Now more than ever: Aldous Huxley's enduring masterwork must be read and understood by anyone concerned with preserving the human spirit
"A masterpiece. ... One of the most prophetic dystopian works." —Wall Street Journal
Aldous Huxley's profoundly important classic of world literature, Brave New World is a searching vision of an unequal, technologically-advanced future where humans are genetically bred, socially indoctrinated, and pharmaceutically anesthetized to passively uphold an authoritarian ruling order–all at the cost of our freedom, full humanity, and perhaps also our souls. “A genius [who] who spent his life decrying the onward march of the Machine” (The New Yorker), Huxley was a man of incomparable talents: equally an artist, a spiritual seeker, and one of history’s keenest observers of human nature and civilization. Brave New World, his masterpiece, has enthralled and terrified millions of readers, and retains its urgent relevance to this day as both a warning to be heeded as we head into tomorrow and as thought-provoking, satisfying work of literature. Written in the shadow of the rise of fascism during the 1930s, Brave New World likewise speaks to a 21st-century world dominated by mass-entertainment, technology, medicine and pharmaceuticals, the arts of persuasion, and the hidden influence of elites.
"Aldous Huxley is the greatest 20th century writer in English." —Chicago Tribune
"A genuine spiritual quest. . . . Extraordinary." — New York Times
Inevitably, this island of bliss attracts the envy and enmity of the surrounding world. A conspiracy is underway to take over Pala, and events are set in motion when an agent of the conspirators, a newspaperman named Faranby, is shipwrecked there. What Faranby doesn't expect is how his time with the people of Pala will revolutionize all his values and—to his amazement—give him hope.
"The Perennial Philosophy," Aldous Huxley writes, "may be found among the traditional lore of peoples in every region of the world, and in its fully developed forms it has a place in every one of the higher religions."
With great wit and stunning intellect—drawing on a diverse array of faiths, including Zen Buddhism, Hinduism, Taoism, Christian mysticism, and Islam—Huxley examines the spiritual beliefs of various religious traditions and explains how they are united by a common human yearning to experience the divine. The Perennial Philosophy includes selections from Meister Eckhart, Rumi, and Lao Tzu, as well as the Bhagavad Gita, Tibetan Book of the Dead, Diamond Sutra, and Upanishads, among many others.
We know that the Common Core State Standards are encouraging you to reevaluate the books that you assign to your students. To help you decide which books are right for your classroom, each free ebook in this series contains a Common Core–aligned teaching guide and a sample chapter.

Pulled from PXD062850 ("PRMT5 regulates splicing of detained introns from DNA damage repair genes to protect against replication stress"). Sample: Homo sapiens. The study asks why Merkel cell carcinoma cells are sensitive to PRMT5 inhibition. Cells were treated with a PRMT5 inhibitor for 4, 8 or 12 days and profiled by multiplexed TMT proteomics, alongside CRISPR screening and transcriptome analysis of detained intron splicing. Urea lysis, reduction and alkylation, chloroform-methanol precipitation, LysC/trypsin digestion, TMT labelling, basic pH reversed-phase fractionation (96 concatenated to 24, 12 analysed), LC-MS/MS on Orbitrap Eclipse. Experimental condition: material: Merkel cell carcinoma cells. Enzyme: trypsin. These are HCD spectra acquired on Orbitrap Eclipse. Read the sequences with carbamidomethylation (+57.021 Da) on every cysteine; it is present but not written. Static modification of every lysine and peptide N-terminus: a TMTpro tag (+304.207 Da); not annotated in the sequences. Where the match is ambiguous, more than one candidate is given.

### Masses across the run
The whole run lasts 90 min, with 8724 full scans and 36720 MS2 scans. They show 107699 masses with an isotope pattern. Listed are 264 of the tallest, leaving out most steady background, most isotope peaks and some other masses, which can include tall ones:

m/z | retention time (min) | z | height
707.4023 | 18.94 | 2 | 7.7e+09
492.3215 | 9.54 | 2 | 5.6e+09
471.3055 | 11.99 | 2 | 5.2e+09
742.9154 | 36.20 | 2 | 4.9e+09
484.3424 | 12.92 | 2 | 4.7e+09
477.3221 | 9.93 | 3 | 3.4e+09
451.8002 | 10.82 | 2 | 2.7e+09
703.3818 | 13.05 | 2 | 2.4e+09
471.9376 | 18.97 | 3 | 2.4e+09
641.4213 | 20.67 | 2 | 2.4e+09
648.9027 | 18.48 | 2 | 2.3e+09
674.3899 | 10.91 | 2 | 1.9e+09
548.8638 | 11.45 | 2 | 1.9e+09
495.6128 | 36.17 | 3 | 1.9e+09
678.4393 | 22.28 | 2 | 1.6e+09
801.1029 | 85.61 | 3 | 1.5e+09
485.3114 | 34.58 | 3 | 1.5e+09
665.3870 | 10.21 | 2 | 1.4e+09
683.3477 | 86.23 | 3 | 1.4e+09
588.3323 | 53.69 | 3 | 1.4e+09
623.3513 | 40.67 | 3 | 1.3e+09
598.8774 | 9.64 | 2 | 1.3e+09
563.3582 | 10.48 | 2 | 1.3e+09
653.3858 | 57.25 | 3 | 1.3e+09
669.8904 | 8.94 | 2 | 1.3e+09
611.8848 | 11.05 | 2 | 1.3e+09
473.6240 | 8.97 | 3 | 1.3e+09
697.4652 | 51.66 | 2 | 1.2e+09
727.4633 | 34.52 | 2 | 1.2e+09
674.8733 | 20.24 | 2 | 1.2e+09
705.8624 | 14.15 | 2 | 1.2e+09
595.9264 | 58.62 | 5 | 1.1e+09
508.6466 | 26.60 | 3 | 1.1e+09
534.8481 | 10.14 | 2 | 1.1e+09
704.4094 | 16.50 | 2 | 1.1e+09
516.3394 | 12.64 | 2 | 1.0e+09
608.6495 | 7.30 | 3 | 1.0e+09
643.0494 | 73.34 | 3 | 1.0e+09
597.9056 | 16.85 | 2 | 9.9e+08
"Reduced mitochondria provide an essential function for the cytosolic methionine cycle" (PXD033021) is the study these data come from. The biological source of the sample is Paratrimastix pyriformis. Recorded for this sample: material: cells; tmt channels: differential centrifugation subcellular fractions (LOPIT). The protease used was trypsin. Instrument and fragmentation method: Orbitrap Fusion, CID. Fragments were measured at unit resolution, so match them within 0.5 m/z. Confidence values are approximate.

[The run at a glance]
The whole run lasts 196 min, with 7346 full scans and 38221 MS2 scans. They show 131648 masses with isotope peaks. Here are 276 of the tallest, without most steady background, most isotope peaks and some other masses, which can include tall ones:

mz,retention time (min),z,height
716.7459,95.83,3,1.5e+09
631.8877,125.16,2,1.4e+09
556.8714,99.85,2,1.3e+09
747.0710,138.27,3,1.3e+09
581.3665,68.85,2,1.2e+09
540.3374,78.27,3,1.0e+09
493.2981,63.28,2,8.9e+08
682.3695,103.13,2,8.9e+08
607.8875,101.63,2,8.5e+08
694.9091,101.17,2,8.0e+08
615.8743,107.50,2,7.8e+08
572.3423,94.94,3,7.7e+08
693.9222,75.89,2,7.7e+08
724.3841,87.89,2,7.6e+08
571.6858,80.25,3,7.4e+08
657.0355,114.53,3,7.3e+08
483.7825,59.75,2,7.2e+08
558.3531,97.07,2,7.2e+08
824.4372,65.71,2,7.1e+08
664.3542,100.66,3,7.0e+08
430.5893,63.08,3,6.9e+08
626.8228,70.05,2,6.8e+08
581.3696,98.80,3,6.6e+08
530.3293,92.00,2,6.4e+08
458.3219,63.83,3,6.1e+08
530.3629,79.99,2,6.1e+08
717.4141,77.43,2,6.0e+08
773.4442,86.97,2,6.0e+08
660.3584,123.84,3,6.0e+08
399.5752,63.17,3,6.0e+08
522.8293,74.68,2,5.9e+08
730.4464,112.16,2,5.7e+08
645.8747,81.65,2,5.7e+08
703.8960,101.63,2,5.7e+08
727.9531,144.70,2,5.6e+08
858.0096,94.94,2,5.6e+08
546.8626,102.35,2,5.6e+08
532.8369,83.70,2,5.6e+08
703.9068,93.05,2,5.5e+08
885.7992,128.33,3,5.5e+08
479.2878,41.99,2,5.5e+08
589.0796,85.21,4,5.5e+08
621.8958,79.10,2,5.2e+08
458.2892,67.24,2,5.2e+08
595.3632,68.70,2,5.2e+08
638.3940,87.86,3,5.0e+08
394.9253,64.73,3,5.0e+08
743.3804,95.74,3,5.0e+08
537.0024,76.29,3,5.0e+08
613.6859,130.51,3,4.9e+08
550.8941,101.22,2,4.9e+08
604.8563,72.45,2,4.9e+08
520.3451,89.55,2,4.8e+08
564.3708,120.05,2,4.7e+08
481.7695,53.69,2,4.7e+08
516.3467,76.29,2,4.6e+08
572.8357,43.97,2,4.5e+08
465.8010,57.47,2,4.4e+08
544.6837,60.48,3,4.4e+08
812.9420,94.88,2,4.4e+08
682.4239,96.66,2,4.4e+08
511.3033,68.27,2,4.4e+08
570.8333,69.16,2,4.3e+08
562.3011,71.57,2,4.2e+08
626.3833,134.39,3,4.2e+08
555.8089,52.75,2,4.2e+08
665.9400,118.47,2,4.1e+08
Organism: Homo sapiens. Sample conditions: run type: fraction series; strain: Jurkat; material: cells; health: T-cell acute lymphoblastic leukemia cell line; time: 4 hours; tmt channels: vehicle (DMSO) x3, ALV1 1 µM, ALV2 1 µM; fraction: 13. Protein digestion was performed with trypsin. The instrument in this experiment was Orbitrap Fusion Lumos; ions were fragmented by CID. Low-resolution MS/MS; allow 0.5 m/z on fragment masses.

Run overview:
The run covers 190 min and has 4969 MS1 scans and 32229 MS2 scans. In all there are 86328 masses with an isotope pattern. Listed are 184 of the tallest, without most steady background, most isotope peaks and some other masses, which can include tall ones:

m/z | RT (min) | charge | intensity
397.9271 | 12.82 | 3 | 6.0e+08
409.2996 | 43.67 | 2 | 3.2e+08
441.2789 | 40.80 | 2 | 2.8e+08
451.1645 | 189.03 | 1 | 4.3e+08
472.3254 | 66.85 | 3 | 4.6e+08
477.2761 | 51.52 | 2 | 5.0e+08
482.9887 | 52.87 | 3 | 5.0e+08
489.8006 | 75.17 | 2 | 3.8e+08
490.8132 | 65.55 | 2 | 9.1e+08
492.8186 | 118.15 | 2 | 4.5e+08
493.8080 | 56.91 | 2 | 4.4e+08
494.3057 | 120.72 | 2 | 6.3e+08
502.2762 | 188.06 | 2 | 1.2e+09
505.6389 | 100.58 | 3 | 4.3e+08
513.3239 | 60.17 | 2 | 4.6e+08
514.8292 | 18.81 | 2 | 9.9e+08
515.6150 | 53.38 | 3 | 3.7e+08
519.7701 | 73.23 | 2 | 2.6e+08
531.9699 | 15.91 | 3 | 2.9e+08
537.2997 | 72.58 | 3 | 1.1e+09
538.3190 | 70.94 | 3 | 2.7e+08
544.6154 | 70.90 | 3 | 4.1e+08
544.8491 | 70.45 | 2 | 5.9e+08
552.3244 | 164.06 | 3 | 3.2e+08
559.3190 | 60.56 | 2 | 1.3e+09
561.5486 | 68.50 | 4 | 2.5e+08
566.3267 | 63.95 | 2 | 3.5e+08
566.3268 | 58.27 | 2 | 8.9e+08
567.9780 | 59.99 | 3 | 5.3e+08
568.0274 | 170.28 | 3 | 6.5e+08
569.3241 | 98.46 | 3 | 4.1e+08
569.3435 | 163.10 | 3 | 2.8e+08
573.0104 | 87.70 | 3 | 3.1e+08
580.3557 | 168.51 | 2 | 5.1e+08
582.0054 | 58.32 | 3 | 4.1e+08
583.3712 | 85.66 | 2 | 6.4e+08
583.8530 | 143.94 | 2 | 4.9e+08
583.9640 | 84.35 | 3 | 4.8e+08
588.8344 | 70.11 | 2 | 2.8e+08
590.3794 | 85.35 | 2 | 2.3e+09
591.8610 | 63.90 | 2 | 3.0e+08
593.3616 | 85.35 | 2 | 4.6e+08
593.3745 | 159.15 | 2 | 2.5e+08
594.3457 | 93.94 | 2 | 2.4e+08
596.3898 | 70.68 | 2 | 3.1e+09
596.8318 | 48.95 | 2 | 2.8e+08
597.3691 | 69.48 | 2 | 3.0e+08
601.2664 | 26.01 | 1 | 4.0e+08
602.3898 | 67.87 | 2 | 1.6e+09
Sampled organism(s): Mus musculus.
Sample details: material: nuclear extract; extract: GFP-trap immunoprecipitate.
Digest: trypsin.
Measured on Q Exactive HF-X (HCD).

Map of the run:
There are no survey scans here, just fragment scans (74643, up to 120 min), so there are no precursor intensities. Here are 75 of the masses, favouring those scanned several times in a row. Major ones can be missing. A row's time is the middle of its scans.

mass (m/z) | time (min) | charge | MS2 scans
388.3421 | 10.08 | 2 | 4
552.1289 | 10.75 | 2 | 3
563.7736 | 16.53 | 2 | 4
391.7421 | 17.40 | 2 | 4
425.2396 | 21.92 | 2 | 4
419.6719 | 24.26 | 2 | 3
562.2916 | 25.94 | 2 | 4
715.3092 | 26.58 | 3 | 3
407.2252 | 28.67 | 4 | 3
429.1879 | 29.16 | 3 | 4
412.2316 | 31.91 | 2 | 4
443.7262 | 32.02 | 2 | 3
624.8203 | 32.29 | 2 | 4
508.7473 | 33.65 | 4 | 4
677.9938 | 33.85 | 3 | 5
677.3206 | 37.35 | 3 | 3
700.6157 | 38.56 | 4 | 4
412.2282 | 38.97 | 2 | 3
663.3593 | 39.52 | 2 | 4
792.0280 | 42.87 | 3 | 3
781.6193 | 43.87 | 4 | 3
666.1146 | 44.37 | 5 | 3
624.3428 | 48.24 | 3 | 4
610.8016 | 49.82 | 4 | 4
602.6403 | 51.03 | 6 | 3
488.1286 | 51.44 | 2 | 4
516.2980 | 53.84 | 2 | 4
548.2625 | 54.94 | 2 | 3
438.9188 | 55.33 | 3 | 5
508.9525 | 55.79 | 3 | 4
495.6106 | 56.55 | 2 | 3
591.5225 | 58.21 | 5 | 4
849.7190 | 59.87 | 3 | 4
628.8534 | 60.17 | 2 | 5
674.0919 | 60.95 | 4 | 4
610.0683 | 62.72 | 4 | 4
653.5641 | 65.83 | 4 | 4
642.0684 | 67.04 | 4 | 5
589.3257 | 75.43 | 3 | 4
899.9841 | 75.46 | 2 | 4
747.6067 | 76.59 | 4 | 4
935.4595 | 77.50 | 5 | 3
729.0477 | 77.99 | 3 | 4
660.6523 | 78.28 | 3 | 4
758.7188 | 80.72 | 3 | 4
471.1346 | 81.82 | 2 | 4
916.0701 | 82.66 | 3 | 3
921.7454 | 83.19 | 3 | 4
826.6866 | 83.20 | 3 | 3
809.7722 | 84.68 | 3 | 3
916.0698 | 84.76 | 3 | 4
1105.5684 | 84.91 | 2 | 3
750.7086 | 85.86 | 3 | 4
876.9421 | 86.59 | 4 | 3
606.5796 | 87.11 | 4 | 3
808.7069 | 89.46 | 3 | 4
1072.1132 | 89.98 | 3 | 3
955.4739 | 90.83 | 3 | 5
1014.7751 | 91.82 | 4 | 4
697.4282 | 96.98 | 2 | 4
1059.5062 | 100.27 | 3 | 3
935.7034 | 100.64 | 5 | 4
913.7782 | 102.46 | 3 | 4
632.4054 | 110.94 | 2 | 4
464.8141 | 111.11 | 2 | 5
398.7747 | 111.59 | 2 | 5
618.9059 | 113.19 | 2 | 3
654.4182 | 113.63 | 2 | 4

This free teaching guide for Brave New World by Aldous Huxley is designed to help you put the new Common Core State Standards into practice.
"Aldous Huxley is the greatest 20th century writer in English."—Chicago Tribune
Aldous Huxley's tour de force, Brave New World is a darkly satiric vision of a "utopian" future—where humans are genetically bred and pharmaceutically anesthetized to passively serve a ruling order. A powerful work of speculative fiction that has enthralled and terrified students for generations, it remains remarkably relevant to this day as both a warning to be heeded as we head into tomorrow and as thought-provoking, satisfying entertainment.
In this anthology of twenty-six essays and other writings, Huxley discusses the nature of God, enlightenment, being, good and evil, religion, eternity, and the divine. Huxley consistently examined the spiritual basis of both the individual and human society, always seeking to reach an authentic and clearly defined experience of the divine. Featuring an introduction by renowned religious scholar Huston Smith, this celebration of "ultimate reality" proves relevant and prophetic in addressing the spiritual hunger so many feel today.
Aldous Huxley's "brilliant" (Los Angeles Times) and gripping account of one of the strangest occurrences in history, hailed as the "peak achievement of Huxley’s career" by the New York Times
In 1632 an entire convent in the small French village of Loudun was apparently possessed by the devil. After a sensational and celebrated trial, the convent's charismatic priest Urban Grandier—accused of spiritually and sexually seducing the nuns in his charge—was convicted of being in league with Satan. Then he was burned at the stake for witchcraft.
A remarkable true story of religious and sexual obsession, The Devils of Loudon is considered by many to be Aldous Huxley's nonfiction masterpiece.